Friday, January 4, 2019

Throwing Storage at the Problem

Andy Ihnatko:

Someday, you’re going to spot on online deal for an external drive at a time when you happen to be flush with cash and with no financial perils on the horizon. You should buy that drive. When it arrives, stick it in a closet. Don’t even open the box.

Why? Because having a fresh, empty drive empowers so many solutions to PC problems.

Fully endorsed: you should have an extra drive—not one you are relying on for backups—that you have no hesitation in erasing so that you can use it to solve whatever problem crops up. But don’t leave it unopened. First, you want to make sure that it works, didn’t come with bad sectors, etc. Second, you can periodically prime it with a clone your boot drive. Depending on your emergency need, you can always quickly erase it if necessary. But if it turns out that you need to use it as a replacement boot drive, having even a month-old clone means you’re just a quick SuperDuper Smart Update away from being back in business.

Option 2: Skip the stopgap solution and replace the internal SSD straight away. This would have been the obvious answer if this were any other $2000 laptop. Alas, I am blessed with an Apple product. This blessing is accompanied by the unavailability of standard upgrade and replacement components.

How I miss that iBook (Dual USB), where you could literally swap in your backup drive.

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"How I miss that iBook (Dual USB), where you could literally swap in your backup drive"

Didn;t know about that but for me the ultimate Apple laptop was the Powerbook G3 (Pismo etc) where you could pull a lever on the CD Drive to pop it out and replace with a variety of things Zip Drives, Hard Drives - even a 2nd battery!!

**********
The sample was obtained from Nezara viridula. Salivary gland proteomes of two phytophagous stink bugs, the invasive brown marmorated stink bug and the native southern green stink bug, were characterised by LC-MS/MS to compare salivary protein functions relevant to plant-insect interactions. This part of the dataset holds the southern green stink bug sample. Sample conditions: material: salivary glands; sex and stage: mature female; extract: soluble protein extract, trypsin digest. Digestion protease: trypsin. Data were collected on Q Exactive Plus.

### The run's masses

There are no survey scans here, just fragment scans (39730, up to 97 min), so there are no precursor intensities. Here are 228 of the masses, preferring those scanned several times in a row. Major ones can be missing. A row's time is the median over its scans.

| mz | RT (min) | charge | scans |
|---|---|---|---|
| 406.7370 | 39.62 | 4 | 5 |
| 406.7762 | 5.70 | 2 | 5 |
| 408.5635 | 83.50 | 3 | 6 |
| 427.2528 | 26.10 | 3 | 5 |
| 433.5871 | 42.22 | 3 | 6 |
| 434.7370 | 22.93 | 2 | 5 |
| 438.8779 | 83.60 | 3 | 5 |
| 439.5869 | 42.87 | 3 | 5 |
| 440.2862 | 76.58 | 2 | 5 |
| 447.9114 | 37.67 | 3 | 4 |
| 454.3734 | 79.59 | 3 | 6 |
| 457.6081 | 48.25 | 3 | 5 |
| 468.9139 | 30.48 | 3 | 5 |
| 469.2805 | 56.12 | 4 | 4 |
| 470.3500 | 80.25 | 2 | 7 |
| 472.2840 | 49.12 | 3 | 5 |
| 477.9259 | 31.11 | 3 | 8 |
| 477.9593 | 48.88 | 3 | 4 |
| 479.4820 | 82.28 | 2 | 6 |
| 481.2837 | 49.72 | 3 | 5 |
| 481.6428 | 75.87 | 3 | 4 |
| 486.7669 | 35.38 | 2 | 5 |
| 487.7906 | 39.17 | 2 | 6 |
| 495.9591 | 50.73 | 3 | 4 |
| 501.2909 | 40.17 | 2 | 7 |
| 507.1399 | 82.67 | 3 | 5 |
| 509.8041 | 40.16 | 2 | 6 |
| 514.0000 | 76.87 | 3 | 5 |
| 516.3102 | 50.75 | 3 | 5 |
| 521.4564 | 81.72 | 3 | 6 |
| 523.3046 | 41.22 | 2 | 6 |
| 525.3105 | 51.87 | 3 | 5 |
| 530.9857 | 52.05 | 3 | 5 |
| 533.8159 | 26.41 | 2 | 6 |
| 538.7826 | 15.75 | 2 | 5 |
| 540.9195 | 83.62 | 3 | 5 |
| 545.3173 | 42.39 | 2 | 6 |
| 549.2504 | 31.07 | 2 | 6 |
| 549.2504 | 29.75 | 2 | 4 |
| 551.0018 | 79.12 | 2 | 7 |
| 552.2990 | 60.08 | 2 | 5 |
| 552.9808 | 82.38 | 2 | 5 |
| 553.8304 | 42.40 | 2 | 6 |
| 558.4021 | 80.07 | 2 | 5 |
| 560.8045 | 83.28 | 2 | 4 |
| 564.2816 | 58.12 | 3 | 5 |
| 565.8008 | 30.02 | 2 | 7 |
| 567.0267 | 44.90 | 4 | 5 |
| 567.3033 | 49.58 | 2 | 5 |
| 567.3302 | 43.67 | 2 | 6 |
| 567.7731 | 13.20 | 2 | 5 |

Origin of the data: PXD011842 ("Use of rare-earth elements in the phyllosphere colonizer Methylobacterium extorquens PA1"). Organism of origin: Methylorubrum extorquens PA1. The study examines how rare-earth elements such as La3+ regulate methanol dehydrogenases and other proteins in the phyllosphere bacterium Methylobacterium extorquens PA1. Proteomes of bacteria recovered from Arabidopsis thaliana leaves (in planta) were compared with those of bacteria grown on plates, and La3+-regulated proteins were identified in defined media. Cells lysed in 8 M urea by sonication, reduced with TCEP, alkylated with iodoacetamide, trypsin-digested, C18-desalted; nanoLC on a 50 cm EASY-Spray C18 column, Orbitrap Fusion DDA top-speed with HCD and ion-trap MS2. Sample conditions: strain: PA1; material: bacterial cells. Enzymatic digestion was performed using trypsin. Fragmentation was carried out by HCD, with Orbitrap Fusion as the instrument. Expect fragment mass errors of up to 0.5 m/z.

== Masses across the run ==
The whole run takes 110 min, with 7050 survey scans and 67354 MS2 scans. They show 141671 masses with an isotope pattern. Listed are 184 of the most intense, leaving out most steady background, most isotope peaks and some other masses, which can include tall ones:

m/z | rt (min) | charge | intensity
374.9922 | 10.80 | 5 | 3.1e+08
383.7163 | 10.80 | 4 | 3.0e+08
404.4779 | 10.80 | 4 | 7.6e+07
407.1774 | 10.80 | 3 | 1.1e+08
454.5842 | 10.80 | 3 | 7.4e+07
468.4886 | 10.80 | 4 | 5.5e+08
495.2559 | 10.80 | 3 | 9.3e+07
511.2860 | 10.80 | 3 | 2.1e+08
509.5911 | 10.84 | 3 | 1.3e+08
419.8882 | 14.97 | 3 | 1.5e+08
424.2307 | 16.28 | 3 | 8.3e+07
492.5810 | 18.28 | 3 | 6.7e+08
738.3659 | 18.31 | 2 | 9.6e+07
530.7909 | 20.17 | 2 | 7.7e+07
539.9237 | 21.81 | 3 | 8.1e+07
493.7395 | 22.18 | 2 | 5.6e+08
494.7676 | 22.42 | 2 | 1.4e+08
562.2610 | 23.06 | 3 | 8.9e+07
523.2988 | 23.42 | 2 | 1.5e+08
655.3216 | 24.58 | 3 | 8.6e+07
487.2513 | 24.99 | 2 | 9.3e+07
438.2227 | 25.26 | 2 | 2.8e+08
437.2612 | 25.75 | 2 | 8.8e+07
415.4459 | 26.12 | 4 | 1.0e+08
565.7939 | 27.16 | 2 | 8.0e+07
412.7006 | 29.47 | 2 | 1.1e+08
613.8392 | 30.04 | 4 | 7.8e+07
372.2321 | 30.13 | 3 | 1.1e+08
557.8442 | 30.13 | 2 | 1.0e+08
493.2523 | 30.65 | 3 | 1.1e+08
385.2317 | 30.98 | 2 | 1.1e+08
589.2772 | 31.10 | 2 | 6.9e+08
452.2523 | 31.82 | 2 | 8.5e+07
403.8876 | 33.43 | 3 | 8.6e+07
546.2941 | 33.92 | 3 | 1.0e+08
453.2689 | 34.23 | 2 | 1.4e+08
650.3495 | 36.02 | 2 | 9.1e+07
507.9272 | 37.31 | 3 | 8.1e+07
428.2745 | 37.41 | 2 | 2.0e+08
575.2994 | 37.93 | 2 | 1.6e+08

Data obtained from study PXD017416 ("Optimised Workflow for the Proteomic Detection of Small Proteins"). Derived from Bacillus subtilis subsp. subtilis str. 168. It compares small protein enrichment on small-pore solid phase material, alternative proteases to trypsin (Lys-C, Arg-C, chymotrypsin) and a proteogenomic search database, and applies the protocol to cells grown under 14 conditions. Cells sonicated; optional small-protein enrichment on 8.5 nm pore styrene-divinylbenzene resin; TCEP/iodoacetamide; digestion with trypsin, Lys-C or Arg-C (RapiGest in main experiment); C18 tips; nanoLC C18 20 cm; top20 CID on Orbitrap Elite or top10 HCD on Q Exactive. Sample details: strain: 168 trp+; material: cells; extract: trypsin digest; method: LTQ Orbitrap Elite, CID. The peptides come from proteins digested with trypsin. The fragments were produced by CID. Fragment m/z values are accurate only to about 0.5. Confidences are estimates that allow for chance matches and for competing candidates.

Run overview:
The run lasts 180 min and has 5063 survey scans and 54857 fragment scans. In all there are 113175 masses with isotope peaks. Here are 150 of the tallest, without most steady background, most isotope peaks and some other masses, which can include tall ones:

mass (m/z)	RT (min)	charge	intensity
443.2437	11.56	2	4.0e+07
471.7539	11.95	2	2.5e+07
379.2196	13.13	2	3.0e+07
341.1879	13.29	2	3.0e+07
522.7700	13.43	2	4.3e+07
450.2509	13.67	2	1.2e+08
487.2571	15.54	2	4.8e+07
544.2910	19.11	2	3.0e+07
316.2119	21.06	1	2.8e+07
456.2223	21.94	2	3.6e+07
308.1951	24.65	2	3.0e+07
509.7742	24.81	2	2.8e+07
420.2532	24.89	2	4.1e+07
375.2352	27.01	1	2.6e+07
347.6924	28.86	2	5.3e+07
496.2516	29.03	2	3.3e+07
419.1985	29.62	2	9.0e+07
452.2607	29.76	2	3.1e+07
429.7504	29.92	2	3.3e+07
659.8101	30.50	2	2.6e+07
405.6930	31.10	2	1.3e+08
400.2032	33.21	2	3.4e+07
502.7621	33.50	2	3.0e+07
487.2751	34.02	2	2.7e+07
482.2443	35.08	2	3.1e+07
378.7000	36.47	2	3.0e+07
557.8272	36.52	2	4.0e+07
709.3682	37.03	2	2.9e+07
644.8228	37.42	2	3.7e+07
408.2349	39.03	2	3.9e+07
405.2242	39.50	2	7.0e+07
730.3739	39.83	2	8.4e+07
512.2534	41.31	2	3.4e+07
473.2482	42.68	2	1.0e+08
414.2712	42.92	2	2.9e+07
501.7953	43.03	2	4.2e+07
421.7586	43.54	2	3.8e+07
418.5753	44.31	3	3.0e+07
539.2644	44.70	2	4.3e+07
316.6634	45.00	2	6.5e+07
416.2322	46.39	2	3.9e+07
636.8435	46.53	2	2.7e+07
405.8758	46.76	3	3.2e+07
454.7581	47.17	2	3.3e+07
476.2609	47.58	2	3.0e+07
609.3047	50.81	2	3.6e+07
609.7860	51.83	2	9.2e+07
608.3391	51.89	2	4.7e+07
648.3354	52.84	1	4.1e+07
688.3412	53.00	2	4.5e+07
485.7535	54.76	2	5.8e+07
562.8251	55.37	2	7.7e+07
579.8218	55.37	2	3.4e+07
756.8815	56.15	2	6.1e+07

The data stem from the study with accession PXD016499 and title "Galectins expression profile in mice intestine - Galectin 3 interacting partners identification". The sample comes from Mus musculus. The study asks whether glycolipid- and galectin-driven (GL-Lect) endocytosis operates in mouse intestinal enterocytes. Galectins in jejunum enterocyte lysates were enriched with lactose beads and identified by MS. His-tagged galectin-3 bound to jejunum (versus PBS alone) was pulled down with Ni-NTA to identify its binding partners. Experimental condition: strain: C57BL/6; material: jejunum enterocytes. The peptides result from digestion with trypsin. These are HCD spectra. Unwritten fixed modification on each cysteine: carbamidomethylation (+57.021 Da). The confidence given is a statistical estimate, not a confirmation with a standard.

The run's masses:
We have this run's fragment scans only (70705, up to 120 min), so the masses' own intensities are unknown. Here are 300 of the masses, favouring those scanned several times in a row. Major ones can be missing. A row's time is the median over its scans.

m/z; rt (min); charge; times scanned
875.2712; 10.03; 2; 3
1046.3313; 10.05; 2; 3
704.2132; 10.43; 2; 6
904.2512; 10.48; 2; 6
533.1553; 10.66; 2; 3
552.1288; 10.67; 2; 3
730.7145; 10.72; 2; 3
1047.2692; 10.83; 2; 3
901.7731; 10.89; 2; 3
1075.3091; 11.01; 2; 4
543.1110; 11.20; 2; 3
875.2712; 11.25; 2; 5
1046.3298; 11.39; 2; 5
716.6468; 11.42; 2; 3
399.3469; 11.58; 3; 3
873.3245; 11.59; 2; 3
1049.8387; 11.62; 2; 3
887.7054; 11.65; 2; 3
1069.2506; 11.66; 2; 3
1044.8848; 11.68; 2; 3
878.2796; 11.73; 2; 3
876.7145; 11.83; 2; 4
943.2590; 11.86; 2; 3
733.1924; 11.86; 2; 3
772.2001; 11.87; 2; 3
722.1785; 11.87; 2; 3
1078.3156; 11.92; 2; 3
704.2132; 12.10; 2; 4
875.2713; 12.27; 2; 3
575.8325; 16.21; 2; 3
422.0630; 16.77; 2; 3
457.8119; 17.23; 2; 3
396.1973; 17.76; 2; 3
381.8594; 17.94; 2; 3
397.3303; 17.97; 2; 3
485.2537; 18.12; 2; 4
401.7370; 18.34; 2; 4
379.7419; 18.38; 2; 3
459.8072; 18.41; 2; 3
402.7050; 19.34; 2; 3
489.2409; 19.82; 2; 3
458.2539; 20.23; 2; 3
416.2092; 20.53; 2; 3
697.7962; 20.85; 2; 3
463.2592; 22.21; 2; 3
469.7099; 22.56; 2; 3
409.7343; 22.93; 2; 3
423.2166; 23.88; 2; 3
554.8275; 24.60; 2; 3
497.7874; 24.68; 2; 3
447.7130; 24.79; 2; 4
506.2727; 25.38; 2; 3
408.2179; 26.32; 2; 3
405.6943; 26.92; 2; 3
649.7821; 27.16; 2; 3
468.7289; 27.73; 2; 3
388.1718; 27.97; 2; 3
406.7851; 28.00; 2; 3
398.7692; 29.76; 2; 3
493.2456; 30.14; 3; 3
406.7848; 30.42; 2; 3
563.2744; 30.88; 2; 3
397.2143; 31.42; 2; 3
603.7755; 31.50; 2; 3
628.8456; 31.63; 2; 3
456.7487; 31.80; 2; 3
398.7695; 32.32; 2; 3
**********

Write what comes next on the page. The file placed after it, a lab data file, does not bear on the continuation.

God knows how much skeletal framework there was inside the PBG3's to accommodate potential modules but I still think it was beyond what we have available today.

Design is how something works - not just how thin it is ;

I had (and loved!) one of those Powerbook G3s as well. Had the CD (DVD?) drive, the floppy drive, the extra battery IIRC. Yes, that was great modularity that started with the Quadras (?) and that I kept relying on until the Mac Pro - and now, ultimately, with thru "Hack Pro". I don't need thin Macbooks, either. I carry them in a backpack when I'm on the road, and a pound and an extra inch in thockness would not bother me - especially if I wouldn't have to carry extra adapters, chargers and portable docks that are needed to accomodate the thin MacBook now.

Jeez, where's the edit button? :)

Also, I have now two practically unused 1 TB SSD drives laying around here, after I installed m.2 NVMe drives in my MacPro (via PCI card) and HackPro (right on the motherboard). Only using them for testing and booting alternatives macOS versions from, now. Wouldn't have dreamt of doing that 2 years ago.

I agree fully with this topic, though - the main rule for me has always been: Keep an extra "scratch" drive around that has space enough to save all your files, in case you need to quickly make a backup, or even just help a friend to transfer their system to a new system. Or as a replacement drive when one of your NAS drives (RAID) breaks down, and then order a replacement drive right away.

BTW, having lost work in the early 80s due to bad tapes or unreliable floppy disks soon taught me to never rely on a single piece of storage equipment. In fact, my first serious piece of software I wrote was a backup program - only that it was quickly abused as the most efficient way for copying all kinds of copy-protected software.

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